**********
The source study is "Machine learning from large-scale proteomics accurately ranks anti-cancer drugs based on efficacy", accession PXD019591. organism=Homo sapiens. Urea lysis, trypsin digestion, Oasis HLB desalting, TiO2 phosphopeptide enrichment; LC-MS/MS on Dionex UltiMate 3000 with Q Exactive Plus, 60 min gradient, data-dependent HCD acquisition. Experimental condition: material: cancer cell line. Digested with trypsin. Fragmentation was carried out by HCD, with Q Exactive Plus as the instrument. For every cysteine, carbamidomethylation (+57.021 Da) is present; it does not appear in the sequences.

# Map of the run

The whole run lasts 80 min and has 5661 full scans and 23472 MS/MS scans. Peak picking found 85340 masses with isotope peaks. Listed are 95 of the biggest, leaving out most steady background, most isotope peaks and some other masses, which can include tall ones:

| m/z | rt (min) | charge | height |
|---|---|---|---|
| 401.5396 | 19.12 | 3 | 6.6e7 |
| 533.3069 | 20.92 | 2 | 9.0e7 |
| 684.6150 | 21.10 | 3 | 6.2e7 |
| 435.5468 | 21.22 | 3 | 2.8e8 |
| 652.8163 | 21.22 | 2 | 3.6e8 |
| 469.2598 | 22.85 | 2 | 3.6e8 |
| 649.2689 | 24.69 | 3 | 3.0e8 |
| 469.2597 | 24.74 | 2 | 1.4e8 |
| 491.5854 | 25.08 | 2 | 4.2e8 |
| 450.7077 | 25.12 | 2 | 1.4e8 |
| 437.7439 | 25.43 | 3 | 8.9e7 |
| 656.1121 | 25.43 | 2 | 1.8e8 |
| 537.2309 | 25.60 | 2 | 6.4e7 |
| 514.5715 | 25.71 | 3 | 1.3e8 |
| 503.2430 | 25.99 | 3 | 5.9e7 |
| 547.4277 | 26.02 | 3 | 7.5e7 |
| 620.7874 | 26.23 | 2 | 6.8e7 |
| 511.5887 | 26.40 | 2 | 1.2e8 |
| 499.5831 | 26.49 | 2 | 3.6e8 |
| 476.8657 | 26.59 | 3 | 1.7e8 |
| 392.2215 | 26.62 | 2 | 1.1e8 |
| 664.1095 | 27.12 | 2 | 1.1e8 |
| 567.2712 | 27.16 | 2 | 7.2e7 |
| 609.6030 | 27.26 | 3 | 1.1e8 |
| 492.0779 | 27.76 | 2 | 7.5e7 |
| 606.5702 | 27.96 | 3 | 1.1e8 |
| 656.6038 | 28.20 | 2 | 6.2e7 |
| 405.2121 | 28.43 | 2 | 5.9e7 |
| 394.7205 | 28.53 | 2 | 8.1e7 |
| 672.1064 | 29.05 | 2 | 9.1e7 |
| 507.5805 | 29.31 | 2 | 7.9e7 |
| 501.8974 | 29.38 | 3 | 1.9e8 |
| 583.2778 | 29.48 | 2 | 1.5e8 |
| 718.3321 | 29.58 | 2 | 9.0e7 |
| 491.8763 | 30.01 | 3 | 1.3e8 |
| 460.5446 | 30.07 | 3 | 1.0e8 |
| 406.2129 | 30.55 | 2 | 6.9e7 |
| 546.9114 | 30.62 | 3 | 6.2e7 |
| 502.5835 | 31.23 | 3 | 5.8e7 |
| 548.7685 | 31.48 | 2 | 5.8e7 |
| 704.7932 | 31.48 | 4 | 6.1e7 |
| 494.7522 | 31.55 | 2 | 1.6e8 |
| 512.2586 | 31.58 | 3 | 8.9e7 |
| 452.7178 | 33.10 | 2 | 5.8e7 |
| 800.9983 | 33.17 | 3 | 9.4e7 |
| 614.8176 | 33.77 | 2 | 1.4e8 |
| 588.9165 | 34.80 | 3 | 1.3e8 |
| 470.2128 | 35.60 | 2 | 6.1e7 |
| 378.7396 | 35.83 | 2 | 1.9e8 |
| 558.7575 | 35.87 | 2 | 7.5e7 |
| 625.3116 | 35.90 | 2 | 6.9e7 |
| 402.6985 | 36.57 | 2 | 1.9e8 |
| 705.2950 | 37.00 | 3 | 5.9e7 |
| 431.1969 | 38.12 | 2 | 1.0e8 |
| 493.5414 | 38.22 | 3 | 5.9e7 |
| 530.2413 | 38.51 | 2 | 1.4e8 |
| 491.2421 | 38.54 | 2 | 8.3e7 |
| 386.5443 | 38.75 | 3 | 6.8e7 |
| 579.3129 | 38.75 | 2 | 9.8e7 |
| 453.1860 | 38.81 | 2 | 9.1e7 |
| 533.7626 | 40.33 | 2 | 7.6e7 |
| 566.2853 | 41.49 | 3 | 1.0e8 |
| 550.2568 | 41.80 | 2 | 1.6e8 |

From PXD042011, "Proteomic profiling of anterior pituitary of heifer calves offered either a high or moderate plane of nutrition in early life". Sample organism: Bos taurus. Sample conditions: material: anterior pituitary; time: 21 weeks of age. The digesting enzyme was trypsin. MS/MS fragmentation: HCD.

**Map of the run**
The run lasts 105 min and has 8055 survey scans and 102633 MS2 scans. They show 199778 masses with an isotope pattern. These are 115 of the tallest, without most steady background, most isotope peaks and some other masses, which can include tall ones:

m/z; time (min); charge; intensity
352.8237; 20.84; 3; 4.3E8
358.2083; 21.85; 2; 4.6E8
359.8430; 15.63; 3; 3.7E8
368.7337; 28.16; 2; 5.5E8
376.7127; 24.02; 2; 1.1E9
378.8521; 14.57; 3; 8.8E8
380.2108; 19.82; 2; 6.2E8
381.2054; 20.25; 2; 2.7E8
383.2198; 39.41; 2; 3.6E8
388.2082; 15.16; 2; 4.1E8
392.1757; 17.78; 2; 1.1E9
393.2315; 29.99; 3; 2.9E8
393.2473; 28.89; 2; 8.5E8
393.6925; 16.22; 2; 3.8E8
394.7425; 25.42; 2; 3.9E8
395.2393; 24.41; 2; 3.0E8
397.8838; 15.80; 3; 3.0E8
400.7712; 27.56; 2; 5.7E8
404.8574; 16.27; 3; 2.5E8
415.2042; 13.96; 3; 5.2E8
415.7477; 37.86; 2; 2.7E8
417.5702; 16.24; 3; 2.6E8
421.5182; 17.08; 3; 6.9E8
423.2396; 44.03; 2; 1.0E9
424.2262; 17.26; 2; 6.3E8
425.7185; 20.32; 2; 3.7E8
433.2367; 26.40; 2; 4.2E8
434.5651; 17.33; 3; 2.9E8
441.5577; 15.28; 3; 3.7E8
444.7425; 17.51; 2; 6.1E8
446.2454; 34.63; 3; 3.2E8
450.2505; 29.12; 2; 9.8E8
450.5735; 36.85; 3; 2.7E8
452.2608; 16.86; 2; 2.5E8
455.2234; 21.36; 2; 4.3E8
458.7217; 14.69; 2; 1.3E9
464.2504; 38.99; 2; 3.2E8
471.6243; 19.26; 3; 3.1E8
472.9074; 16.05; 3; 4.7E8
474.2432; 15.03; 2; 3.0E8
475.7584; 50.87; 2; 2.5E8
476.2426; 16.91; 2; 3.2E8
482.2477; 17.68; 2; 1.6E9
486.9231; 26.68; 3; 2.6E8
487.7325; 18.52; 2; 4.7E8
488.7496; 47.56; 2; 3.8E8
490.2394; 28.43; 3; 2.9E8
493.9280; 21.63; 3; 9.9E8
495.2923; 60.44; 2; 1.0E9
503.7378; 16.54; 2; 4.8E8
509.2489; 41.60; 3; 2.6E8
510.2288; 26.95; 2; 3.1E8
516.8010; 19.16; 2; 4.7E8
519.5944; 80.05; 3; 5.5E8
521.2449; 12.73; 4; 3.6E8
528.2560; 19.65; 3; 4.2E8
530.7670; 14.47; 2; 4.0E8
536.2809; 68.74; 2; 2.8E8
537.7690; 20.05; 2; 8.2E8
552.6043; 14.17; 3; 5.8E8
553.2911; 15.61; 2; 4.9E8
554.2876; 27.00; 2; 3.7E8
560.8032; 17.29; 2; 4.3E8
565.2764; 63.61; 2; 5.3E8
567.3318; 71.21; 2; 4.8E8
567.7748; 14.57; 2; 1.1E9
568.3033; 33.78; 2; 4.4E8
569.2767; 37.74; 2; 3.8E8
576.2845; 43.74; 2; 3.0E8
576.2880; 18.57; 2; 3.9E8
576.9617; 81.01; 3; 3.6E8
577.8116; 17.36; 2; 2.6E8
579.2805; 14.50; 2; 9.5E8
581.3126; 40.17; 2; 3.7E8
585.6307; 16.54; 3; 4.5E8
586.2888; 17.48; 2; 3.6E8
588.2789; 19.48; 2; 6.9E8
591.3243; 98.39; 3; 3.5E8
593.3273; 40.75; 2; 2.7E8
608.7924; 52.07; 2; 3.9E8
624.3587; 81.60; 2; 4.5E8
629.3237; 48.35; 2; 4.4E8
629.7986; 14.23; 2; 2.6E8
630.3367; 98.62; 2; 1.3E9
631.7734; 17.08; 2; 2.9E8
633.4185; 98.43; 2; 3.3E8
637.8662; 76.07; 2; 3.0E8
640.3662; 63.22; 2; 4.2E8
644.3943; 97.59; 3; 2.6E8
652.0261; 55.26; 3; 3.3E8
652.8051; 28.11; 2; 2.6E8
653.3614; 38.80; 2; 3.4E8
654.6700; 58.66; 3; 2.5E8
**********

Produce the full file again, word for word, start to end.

The source study is "Machine learning from large-scale proteomics accurately ranks anti-cancer drugs based on efficacy", accession PXD019591. organism=Homo sapiens. Urea lysis, trypsin digestion, Oasis HLB desalting, TiO2 phosphopeptide enrichment; LC-MS/MS on Dionex UltiMate 3000 with Q Exactive Plus, 60 min gradient, data-dependent HCD acquisition. Experimental condition: material: cancer cell line. Digested with trypsin. Fragmentation was carried out by HCD, with Q Exactive Plus as the instrument. For every cysteine, carbamidomethylation (+57.021 Da) is present; it does not appear in the sequences.

# Map of the run

The whole run lasts 80 min and has 5661 full scans and 23472 MS/MS scans. Peak picking found 85340 masses with isotope peaks. Listed are 95 of the biggest, leaving out most steady background, most isotope peaks and some other masses, which can include tall ones:

| m/z | rt (min) | charge | height |
|---|---|---|---|
| 401.5396 | 19.12 | 3 | 6.6e7 |
| 533.3069 | 20.92 | 2 | 9.0e7 |
| 684.6150 | 21.10 | 3 | 6.2e7 |
| 435.5468 | 21.22 | 3 | 2.8e8 |
| 652.8163 | 21.22 | 2 | 3.6e8 |
| 469.2598 | 22.85 | 2 | 3.6e8 |
| 649.2689 | 24.69 | 3 | 3.0e8 |
| 469.2597 | 24.74 | 2 | 1.4e8 |
| 491.5854 | 25.08 | 2 | 4.2e8 |
| 450.7077 | 25.12 | 2 | 1.4e8 |
| 437.7439 | 25.43 | 3 | 8.9e7 |
| 656.1121 | 25.43 | 2 | 1.8e8 |
| 537.2309 | 25.60 | 2 | 6.4e7 |
| 514.5715 | 25.71 | 3 | 1.3e8 |
| 503.2430 | 25.99 | 3 | 5.9e7 |
| 547.4277 | 26.02 | 3 | 7.5e7 |
| 620.7874 | 26.23 | 2 | 6.8e7 |
| 511.5887 | 26.40 | 2 | 1.2e8 |
| 499.5831 | 26.49 | 2 | 3.6e8 |
| 476.8657 | 26.59 | 3 | 1.7e8 |
| 392.2215 | 26.62 | 2 | 1.1e8 |
| 664.1095 | 27.12 | 2 | 1.1e8 |
| 567.2712 | 27.16 | 2 | 7.2e7 |
| 609.6030 | 27.26 | 3 | 1.1e8 |
| 492.0779 | 27.76 | 2 | 7.5e7 |
| 606.5702 | 27.96 | 3 | 1.1e8 |
| 656.6038 | 28.20 | 2 | 6.2e7 |
| 405.2121 | 28.43 | 2 | 5.9e7 |
| 394.7205 | 28.53 | 2 | 8.1e7 |
| 672.1064 | 29.05 | 2 | 9.1e7 |
| 507.5805 | 29.31 | 2 | 7.9e7 |
| 501.8974 | 29.38 | 3 | 1.9e8 |
| 583.2778 | 29.48 | 2 | 1.5e8 |
| 718.3321 | 29.58 | 2 | 9.0e7 |
| 491.8763 | 30.01 | 3 | 1.3e8 |
| 460.5446 | 30.07 | 3 | 1.0e8 |
| 406.2129 | 30.55 | 2 | 6.9e7 |
| 546.9114 | 30.62 | 3 | 6.2e7 |
| 502.5835 | 31.23 | 3 | 5.8e7 |
| 548.7685 | 31.48 | 2 | 5.8e7 |
| 704.7932 | 31.48 | 4 | 6.1e7 |
| 494.7522 | 31.55 | 2 | 1.6e8 |
| 512.2586 | 31.58 | 3 | 8.9e7 |
| 452.7178 | 33.10 | 2 | 5.8e7 |
| 800.9983 | 33.17 | 3 | 9.4e7 |
| 614.8176 | 33.77 | 2 | 1.4e8 |
| 588.9165 | 34.80 | 3 | 1.3e8 |
| 470.2128 | 35.60 | 2 | 6.1e7 |
| 378.7396 | 35.83 | 2 | 1.9e8 |
| 558.7575 | 35.87 | 2 | 7.5e7 |
| 625.3116 | 35.90 | 2 | 6.9e7 |
| 402.6985 | 36.57 | 2 | 1.9e8 |
| 705.2950 | 37.00 | 3 | 5.9e7 |
| 431.1969 | 38.12 | 2 | 1.0e8 |
| 493.5414 | 38.22 | 3 | 5.9e7 |
| 530.2413 | 38.51 | 2 | 1.4e8 |
| 491.2421 | 38.54 | 2 | 8.3e7 |
| 386.5443 | 38.75 | 3 | 6.8e7 |
| 579.3129 | 38.75 | 2 | 9.8e7 |
| 453.1860 | 38.81 | 2 | 9.1e7 |
| 533.7626 | 40.33 | 2 | 7.6e7 |
| 566.2853 | 41.49 | 3 | 1.0e8 |
| 550.2568 | 41.80 | 2 | 1.6e8 |

From PXD042011, "Proteomic profiling of anterior pituitary of heifer calves offered either a high or moderate plane of nutrition in early life". Sample organism: Bos taurus. Sample conditions: material: anterior pituitary; time: 21 weeks of age. The digesting enzyme was trypsin. MS/MS fragmentation: HCD.

**Map of the run**
The run lasts 105 min and has 8055 survey scans and 102633 MS2 scans. They show 199778 masses with an isotope pattern. These are 115 of the tallest, without most steady background, most isotope peaks and some other masses, which can include tall ones:

m/z; time (min); charge; intensity
352.8237; 20.84; 3; 4.3E8
358.2083; 21.85; 2; 4.6E8
359.8430; 15.63; 3; 3.7E8
368.7337; 28.16; 2; 5.5E8
376.7127; 24.02; 2; 1.1E9
378.8521; 14.57; 3; 8.8E8
380.2108; 19.82; 2; 6.2E8
381.2054; 20.25; 2; 2.7E8
383.2198; 39.41; 2; 3.6E8
388.2082; 15.16; 2; 4.1E8
392.1757; 17.78; 2; 1.1E9
393.2315; 29.99; 3; 2.9E8
393.2473; 28.89; 2; 8.5E8
393.6925; 16.22; 2; 3.8E8
394.7425; 25.42; 2; 3.9E8
395.2393; 24.41; 2; 3.0E8
397.8838; 15.80; 3; 3.0E8
400.7712; 27.56; 2; 5.7E8
404.8574; 16.27; 3; 2.5E8
415.2042; 13.96; 3; 5.2E8
415.7477; 37.86; 2; 2.7E8
417.5702; 16.24; 3; 2.6E8
421.5182; 17.08; 3; 6.9E8
423.2396; 44.03; 2; 1.0E9
424.2262; 17.26; 2; 6.3E8
425.7185; 20.32; 2; 3.7E8
433.2367; 26.40; 2; 4.2E8
434.5651; 17.33; 3; 2.9E8
441.5577; 15.28; 3; 3.7E8
444.7425; 17.51; 2; 6.1E8
446.2454; 34.63; 3; 3.2E8
450.2505; 29.12; 2; 9.8E8
450.5735; 36.85; 3; 2.7E8
452.2608; 16.86; 2; 2.5E8
455.2234; 21.36; 2; 4.3E8
458.7217; 14.69; 2; 1.3E9
464.2504; 38.99; 2; 3.2E8
471.6243; 19.26; 3; 3.1E8
472.9074; 16.05; 3; 4.7E8
474.2432; 15.03; 2; 3.0E8
475.7584; 50.87; 2; 2.5E8
476.2426; 16.91; 2; 3.2E8
482.2477; 17.68; 2; 1.6E9
486.9231; 26.68; 3; 2.6E8
487.7325; 18.52; 2; 4.7E8
488.7496; 47.56; 2; 3.8E8
490.2394; 28.43; 3; 2.9E8
493.9280; 21.63; 3; 9.9E8
495.2923; 60.44; 2; 1.0E9
503.7378; 16.54; 2; 4.8E8
509.2489; 41.60; 3; 2.6E8
510.2288; 26.95; 2; 3.1E8
516.8010; 19.16; 2; 4.7E8
519.5944; 80.05; 3; 5.5E8
521.2449; 12.73; 4; 3.6E8
528.2560; 19.65; 3; 4.2E8
530.7670; 14.47; 2; 4.0E8
536.2809; 68.74; 2; 2.8E8
537.7690; 20.05; 2; 8.2E8
552.6043; 14.17; 3; 5.8E8
553.2911; 15.61; 2; 4.9E8
554.2876; 27.00; 2; 3.7E8
560.8032; 17.29; 2; 4.3E8
565.2764; 63.61; 2; 5.3E8
567.3318; 71.21; 2; 4.8E8
567.7748; 14.57; 2; 1.1E9
568.3033; 33.78; 2; 4.4E8
569.2767; 37.74; 2; 3.8E8
576.2845; 43.74; 2; 3.0E8
576.2880; 18.57; 2; 3.9E8
576.9617; 81.01; 3; 3.6E8
577.8116; 17.36; 2; 2.6E8
579.2805; 14.50; 2; 9.5E8
581.3126; 40.17; 2; 3.7E8
585.6307; 16.54; 3; 4.5E8
586.2888; 17.48; 2; 3.6E8
588.2789; 19.48; 2; 6.9E8
591.3243; 98.39; 3; 3.5E8
593.3273; 40.75; 2; 2.7E8
608.7924; 52.07; 2; 3.9E8
624.3587; 81.60; 2; 4.5E8
629.3237; 48.35; 2; 4.4E8
629.7986; 14.23; 2; 2.6E8
630.3367; 98.62; 2; 1.3E9
631.7734; 17.08; 2; 2.9E8
633.4185; 98.43; 2; 3.3E8
637.8662; 76.07; 2; 3.0E8
640.3662; 63.22; 2; 4.2E8
644.3943; 97.59; 3; 2.6E8
652.0261; 55.26; 3; 3.3E8
652.8051; 28.11; 2; 2.6E8
653.3614; 38.80; 2; 3.4E8
654.6700; 58.66; 3; 2.5E8